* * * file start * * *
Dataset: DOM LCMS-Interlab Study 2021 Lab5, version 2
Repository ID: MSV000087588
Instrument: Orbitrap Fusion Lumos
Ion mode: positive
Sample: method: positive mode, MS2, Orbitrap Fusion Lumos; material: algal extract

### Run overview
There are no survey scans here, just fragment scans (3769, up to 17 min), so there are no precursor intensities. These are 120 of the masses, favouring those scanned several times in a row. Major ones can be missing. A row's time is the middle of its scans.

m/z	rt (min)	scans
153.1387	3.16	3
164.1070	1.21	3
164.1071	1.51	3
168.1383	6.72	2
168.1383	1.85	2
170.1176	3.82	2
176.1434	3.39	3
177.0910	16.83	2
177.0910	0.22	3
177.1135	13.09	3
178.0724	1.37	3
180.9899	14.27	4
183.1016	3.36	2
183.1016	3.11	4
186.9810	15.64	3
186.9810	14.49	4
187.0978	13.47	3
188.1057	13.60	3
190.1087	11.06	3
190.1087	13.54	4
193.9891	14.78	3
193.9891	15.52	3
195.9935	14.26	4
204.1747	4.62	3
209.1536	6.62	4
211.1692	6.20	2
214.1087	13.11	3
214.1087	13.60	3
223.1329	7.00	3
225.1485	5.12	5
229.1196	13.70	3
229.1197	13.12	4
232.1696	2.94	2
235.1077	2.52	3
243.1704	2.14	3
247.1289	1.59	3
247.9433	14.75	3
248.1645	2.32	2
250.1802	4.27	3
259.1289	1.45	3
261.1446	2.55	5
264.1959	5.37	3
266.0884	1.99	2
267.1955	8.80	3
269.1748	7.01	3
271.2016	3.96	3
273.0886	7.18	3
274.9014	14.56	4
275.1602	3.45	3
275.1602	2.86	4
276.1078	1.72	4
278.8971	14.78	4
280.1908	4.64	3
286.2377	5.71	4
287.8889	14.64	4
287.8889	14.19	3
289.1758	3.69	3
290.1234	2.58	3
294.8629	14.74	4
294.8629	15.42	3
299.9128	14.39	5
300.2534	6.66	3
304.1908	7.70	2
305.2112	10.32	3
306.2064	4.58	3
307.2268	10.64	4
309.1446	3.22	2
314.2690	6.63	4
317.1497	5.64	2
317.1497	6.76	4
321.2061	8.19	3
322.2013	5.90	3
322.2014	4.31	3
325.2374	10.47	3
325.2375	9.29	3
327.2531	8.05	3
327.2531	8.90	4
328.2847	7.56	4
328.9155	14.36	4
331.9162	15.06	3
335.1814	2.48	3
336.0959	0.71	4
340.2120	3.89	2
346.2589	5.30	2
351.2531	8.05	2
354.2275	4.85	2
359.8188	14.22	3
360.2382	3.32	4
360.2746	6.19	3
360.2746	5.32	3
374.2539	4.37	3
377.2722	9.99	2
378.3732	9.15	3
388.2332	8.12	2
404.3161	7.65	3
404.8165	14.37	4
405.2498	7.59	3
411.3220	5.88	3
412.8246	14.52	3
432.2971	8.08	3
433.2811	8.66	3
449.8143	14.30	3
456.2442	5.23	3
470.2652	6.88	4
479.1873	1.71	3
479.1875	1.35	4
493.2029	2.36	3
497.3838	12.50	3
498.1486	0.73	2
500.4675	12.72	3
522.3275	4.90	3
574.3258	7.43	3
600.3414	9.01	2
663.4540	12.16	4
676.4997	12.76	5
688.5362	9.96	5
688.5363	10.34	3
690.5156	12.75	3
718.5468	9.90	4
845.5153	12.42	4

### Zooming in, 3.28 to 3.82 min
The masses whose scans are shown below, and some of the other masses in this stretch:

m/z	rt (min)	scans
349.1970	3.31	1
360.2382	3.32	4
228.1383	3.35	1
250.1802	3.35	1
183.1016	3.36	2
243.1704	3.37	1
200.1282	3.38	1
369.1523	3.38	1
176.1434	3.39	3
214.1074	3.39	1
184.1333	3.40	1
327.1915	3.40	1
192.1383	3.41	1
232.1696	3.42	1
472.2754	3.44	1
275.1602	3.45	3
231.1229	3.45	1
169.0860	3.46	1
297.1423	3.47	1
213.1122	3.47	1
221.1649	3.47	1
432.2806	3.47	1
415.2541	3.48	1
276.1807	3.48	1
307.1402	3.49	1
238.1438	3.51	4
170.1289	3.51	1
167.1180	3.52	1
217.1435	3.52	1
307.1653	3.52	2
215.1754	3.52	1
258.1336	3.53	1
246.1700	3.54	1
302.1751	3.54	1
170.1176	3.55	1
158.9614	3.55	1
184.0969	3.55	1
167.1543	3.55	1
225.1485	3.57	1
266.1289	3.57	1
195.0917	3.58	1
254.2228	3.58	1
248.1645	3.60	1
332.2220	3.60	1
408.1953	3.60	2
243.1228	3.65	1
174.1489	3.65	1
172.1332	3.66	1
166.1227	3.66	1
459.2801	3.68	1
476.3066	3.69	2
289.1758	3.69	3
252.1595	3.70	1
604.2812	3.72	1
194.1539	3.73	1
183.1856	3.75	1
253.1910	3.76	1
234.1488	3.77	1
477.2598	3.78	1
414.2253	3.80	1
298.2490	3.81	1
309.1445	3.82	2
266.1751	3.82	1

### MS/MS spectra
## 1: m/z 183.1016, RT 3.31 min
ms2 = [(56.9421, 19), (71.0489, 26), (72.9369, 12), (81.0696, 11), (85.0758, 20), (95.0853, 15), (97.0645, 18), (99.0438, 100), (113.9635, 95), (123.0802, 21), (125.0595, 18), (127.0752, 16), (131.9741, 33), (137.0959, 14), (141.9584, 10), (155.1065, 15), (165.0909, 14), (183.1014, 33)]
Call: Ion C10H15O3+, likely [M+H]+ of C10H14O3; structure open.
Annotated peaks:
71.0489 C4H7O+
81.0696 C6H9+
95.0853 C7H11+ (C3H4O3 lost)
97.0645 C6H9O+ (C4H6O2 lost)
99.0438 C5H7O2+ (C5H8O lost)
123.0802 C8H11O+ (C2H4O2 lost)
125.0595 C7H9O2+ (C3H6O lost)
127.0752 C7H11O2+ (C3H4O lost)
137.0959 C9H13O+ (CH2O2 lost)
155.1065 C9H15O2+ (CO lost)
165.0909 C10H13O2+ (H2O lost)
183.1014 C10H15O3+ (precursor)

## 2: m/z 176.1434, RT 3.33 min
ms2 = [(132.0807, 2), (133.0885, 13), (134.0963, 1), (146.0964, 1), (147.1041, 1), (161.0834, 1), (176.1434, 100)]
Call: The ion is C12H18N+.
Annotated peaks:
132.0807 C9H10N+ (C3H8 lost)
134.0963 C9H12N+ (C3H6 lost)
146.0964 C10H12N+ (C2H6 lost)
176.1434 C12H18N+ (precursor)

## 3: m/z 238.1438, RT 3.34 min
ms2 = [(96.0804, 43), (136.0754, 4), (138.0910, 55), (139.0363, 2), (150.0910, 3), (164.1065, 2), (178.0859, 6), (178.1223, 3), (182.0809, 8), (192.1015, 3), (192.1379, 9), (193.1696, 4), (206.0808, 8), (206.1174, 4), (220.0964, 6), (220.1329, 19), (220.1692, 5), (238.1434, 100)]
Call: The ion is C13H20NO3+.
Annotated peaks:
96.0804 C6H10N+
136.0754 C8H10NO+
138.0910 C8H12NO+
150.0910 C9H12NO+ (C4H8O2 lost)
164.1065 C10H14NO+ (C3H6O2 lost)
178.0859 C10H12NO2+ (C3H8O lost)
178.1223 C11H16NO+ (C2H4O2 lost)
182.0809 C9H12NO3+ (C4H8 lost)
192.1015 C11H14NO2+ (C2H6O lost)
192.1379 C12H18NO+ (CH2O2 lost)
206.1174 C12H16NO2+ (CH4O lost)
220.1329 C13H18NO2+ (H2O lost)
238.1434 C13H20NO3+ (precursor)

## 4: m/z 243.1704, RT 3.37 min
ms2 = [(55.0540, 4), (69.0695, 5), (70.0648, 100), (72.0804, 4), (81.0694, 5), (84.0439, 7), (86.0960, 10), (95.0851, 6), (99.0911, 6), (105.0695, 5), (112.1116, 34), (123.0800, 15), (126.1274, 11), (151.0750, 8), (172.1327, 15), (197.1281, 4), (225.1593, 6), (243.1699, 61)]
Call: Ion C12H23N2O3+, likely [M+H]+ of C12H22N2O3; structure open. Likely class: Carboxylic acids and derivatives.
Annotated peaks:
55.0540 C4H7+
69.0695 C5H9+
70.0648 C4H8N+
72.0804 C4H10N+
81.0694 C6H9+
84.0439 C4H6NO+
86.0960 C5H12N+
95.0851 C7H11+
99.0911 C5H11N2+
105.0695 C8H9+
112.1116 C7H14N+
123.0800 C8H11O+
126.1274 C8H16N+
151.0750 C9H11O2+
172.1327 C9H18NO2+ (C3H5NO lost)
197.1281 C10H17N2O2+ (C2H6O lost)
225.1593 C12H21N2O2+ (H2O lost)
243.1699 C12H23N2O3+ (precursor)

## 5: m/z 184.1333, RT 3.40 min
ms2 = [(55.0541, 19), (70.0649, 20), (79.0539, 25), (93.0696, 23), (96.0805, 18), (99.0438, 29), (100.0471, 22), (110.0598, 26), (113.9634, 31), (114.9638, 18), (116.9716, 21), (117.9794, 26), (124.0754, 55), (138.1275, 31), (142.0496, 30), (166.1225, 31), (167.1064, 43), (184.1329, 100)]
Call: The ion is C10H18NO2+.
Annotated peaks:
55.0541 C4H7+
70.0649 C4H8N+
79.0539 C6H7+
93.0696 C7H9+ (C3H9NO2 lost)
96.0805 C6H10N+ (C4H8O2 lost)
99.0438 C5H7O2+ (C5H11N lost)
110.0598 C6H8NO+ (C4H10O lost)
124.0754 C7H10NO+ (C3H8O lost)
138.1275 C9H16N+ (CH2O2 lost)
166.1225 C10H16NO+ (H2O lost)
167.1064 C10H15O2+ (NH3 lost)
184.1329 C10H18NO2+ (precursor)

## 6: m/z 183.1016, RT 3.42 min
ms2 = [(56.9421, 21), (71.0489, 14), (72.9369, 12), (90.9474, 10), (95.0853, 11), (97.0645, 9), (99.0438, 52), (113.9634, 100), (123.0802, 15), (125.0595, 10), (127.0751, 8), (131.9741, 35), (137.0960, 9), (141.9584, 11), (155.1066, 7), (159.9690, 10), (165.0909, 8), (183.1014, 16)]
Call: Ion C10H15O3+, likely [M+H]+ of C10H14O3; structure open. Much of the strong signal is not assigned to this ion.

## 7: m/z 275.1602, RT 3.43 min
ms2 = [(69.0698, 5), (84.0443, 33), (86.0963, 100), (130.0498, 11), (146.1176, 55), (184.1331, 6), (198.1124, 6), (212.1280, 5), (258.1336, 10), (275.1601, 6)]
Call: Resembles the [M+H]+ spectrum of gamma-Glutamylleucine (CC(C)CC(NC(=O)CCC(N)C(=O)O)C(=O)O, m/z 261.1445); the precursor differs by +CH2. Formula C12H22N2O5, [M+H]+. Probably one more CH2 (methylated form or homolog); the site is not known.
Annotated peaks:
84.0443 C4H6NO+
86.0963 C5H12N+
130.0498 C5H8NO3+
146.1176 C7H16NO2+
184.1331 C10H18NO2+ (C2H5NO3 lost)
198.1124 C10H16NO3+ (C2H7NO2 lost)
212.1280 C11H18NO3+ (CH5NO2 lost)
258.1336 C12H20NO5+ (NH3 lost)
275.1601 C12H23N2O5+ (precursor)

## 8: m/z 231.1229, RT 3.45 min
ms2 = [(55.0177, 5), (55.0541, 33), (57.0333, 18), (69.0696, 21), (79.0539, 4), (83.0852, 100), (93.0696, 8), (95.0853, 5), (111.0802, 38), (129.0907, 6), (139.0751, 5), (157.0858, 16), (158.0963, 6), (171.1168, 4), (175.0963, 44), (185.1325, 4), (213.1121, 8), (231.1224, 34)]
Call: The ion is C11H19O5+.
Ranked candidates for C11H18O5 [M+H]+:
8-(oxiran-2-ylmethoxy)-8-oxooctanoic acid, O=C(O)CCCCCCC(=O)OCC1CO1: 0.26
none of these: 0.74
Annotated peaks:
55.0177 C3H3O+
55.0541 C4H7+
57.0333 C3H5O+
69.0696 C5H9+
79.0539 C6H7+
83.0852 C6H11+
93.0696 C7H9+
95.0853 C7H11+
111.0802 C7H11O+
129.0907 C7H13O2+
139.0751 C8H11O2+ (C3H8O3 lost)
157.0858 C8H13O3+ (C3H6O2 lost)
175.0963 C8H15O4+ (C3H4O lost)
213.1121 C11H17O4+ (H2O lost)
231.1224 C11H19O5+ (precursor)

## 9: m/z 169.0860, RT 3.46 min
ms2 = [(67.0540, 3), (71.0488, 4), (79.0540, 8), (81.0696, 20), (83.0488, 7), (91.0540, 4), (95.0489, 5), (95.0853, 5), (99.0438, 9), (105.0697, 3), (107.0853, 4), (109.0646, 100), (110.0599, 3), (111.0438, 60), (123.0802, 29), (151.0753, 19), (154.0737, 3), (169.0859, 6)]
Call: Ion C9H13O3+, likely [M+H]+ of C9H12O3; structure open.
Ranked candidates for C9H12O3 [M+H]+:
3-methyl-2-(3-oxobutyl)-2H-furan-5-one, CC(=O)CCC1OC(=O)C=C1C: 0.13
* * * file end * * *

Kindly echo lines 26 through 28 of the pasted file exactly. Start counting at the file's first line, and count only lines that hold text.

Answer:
188.1057	13.60	3
190.1087	11.06	3
190.1087	13.54	4